Art & Entertainment

Gangubai Kathiawadi: Why Kamathipura's Matriarch Is In The News Again

Sanjay Leela Bhansali’s film 'Gangubai Kathiawadi' is in the eye of a storm, as the real-life daughter and grandson of the brothel owner are fighting to ‘protect the dignity’ of the long-dead queen of Mumbai’s red light district

Gangubai’s daughter Babita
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Kamathipura in central Mumbai is gearing up for the release of filmmaker Sanjay Leela Bhansali’s much-publicised Hindi film Gangubai Kathiawadi, which will hit the theatres on February 25. The Alia Bhatt starrer is being bandied as a “true picturisation” of Gangubai, one of the most powerful brothel owners of Kamathipura, whose lanes had seen a thriving sex trade until some years ago.

Though in present-day Kamathipura, sex trade is confined to a few lanes, public curiosity has given it a different dimension. As the release date nears, winds of protest are blowing through the area. Residents believe Bhansali’s film has taken away the dignity of the neighbourhood, by painting the whole of Kamathipura as a red light district.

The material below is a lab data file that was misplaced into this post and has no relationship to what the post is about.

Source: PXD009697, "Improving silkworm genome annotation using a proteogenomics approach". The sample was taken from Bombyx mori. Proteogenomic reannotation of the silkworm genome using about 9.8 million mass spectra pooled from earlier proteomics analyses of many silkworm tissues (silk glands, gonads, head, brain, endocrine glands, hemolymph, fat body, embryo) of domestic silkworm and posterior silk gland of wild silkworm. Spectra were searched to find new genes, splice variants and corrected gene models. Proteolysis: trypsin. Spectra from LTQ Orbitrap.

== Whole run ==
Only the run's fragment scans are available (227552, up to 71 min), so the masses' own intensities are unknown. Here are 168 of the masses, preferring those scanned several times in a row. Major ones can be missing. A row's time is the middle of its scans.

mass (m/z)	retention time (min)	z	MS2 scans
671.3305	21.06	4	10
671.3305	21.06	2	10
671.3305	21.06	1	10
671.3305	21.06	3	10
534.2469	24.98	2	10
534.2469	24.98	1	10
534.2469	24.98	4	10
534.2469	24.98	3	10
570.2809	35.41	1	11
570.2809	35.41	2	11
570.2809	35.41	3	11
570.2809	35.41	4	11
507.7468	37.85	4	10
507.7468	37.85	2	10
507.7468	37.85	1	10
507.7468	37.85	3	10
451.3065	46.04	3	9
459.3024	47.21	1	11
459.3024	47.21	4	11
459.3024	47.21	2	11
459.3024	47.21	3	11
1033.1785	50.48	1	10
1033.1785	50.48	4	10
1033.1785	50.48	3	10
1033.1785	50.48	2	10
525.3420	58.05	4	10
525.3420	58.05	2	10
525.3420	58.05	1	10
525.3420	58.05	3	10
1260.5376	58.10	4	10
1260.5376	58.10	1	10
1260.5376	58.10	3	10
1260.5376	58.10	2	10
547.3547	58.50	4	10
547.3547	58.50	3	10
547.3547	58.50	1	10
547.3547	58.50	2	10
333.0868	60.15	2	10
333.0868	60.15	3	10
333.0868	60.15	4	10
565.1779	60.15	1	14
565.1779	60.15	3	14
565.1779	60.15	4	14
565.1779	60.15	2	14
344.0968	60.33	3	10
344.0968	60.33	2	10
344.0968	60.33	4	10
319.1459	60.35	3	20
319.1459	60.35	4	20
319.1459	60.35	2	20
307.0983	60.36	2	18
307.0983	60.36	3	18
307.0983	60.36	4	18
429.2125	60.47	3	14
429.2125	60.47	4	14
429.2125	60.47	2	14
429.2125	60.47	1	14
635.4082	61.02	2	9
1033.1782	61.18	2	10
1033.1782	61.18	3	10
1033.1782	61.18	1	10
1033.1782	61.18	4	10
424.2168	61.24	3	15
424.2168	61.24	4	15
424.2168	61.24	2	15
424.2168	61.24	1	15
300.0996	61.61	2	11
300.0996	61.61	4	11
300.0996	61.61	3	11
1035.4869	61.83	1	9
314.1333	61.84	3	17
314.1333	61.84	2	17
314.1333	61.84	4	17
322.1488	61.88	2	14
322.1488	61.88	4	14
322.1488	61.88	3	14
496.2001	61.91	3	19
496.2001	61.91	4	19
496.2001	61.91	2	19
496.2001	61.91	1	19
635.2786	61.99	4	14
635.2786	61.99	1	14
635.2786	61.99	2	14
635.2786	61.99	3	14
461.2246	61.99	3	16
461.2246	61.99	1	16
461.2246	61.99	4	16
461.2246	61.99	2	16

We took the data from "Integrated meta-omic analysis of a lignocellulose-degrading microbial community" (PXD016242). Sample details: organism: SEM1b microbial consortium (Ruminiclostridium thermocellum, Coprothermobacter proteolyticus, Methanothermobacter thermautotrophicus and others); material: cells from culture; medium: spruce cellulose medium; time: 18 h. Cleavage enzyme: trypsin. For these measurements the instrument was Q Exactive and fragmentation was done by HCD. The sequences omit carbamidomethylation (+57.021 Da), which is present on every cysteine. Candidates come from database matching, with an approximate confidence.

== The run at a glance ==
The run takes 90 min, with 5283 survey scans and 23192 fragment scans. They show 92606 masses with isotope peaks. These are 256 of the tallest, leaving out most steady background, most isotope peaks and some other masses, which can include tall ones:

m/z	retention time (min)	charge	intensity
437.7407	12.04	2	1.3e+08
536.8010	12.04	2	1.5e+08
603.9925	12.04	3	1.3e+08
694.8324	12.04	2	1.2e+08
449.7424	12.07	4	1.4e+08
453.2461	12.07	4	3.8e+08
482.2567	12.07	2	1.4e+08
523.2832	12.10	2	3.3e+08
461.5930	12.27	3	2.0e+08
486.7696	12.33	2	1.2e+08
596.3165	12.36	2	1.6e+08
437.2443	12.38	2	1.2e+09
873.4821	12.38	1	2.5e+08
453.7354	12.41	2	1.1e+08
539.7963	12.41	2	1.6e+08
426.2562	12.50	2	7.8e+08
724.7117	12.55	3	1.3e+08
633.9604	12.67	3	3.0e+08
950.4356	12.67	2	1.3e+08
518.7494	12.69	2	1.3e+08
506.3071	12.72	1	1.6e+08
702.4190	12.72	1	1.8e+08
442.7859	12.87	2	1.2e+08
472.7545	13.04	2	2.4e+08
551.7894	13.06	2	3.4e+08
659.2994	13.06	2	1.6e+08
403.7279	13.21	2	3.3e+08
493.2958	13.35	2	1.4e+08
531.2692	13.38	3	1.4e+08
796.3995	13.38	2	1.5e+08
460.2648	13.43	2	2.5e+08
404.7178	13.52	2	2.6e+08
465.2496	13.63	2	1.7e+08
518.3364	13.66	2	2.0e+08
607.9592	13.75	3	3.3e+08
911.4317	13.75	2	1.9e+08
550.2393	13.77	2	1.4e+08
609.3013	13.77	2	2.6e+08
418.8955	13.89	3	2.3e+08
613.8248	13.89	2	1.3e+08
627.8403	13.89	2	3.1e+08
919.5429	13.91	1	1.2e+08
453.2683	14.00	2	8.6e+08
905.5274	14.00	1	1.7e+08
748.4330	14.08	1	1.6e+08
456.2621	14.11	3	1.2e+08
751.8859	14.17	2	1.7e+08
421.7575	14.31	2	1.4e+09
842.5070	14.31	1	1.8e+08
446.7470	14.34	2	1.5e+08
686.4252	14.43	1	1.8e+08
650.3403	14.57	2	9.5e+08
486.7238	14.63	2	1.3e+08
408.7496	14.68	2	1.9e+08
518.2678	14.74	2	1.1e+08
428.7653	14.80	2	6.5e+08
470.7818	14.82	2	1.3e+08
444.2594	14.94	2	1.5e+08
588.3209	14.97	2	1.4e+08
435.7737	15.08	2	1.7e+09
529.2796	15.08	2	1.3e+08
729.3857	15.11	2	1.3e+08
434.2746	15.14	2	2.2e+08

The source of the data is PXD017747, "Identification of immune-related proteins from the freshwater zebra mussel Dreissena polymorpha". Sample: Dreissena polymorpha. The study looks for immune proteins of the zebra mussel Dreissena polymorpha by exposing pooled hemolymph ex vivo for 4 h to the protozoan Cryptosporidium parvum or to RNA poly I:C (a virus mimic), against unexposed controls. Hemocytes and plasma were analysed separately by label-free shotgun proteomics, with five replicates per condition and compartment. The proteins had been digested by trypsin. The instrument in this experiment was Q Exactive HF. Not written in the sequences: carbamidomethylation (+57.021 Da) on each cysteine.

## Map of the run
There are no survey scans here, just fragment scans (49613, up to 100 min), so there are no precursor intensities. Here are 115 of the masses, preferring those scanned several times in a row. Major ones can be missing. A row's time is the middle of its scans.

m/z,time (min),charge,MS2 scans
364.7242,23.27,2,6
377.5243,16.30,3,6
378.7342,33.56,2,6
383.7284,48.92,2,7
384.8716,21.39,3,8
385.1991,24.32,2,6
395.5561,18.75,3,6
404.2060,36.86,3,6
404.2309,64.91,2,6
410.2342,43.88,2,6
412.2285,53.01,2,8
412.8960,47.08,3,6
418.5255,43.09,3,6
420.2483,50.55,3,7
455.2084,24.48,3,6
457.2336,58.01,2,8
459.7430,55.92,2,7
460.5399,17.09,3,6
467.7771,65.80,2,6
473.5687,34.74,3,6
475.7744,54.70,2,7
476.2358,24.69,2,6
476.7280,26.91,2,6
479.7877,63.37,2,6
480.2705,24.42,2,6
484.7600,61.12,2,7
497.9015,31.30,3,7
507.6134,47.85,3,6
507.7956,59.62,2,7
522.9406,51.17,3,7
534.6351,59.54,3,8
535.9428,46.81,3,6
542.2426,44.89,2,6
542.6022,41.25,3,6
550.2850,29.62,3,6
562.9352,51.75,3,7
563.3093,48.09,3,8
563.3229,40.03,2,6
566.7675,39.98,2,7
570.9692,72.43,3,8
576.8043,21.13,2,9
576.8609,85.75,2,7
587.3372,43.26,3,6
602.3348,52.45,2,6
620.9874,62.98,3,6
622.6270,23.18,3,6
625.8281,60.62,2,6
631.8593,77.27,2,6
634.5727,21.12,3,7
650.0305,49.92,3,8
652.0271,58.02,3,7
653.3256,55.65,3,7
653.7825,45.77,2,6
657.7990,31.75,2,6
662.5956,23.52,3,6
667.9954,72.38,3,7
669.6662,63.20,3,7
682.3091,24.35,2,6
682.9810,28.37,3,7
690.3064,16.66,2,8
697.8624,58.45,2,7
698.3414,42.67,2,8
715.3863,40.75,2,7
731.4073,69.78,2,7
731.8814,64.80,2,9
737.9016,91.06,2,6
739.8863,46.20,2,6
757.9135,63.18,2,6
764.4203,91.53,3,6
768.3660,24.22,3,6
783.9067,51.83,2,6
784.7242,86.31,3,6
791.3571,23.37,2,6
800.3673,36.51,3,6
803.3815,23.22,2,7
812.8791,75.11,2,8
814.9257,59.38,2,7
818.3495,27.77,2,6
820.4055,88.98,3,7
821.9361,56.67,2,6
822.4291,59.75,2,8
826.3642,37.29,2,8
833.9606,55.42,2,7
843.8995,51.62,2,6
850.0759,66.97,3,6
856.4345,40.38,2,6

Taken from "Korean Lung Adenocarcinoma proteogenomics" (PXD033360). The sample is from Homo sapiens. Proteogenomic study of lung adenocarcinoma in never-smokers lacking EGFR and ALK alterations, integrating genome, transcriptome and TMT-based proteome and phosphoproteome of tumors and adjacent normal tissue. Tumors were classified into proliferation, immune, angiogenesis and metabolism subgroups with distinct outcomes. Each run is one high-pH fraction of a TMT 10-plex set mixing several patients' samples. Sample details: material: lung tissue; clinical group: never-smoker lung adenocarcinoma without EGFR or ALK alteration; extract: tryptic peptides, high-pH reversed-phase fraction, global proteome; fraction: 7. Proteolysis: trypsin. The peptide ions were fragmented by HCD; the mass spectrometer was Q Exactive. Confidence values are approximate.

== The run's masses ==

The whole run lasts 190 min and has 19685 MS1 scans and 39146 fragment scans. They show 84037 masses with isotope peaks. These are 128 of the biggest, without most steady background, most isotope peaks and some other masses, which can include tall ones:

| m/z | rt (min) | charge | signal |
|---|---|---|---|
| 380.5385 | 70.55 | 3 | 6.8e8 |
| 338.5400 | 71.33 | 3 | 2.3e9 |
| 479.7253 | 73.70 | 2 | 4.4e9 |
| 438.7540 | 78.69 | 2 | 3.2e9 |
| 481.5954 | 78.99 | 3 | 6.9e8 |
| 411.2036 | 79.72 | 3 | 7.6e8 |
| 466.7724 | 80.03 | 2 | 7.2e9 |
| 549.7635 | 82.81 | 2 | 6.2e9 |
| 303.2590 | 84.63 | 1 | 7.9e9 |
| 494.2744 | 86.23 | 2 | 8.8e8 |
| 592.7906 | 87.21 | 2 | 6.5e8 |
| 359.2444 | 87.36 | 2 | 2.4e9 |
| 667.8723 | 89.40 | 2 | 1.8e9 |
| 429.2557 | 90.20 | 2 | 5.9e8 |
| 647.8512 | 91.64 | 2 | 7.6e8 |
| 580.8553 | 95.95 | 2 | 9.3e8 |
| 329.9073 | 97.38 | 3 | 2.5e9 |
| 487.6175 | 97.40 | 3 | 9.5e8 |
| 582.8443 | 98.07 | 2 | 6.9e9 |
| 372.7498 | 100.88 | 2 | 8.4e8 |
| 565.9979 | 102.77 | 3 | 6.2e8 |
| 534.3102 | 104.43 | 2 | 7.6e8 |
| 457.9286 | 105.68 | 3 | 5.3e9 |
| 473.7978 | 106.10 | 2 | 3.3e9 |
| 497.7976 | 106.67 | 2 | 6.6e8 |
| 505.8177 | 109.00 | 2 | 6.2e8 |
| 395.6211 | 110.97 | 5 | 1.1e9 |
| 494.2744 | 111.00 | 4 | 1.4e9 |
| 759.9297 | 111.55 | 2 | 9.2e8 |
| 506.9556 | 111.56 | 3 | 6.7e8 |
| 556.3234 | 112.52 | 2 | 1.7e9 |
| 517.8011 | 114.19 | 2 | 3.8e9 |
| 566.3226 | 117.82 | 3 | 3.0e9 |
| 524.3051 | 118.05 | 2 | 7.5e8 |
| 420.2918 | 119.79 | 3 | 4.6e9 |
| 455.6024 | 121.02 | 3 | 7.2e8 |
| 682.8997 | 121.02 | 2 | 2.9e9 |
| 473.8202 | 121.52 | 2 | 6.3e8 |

They are demanding a ban on the film unless the contentious parts are edited out. Driving the protest is Babita Gowda, the adopted daughter of Gangubai. Helping her in the crusade against Bhansali is her son, Vikas Gowda.

Babita is barely five feet tall. Four of her front upper teeth are missing. She says they were ext­r­a­cted as they had become sensitive. Her dark hair is pil­ed high in a messy bun. The face, whose only acce­ss­ory is a small tattoo akin to a bindi, glistens in the incandescence of a single tubelight. Clad in a red synthetic sari, faded green blouse sans any jewell­ery, Babita appears to be a stark contradiction of the woman whose framed B&W photogr­aph hangs on the wall facing the door. It is difficult to believe that the woman looking out of the photograph with her long bindi, black framed glasses and thin lips is Gangubai, the once powerful brothel owner of Kamathipura.

Forty-five years after her death, the film has stirred a hornet’s nest. Based on writer Hussain Zaidi’s book Mafia Queens of Mumbai, the filmmakers claim it showcases the life of the powerful woman.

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Queen of Nightlife Poster of the film

Babita is angry at the celluloid depiction of her mother. The ire of the 55-year-old (as she claims) is fired by promos of the film. She says it is grossly out of sync with her late mother’s life. Babita’s 34-year-old English-speaking son Vikas, who has grown up in the lanes of Kamathipura, has never seen his grandmother. By the time he was born, she had passed away. Yet, he stands in support of his mother to “guard the dignity of his late grandmother”. There were other adopted children, but they moved away from the infamy of Kamathipura and changed their names to avoid any connection to Gangubai. The Gowdas live in Babita’s marital home, which is close to the house where her mother once lived. They say they will never move out of Kamathipura as it is the place that has given them an identity.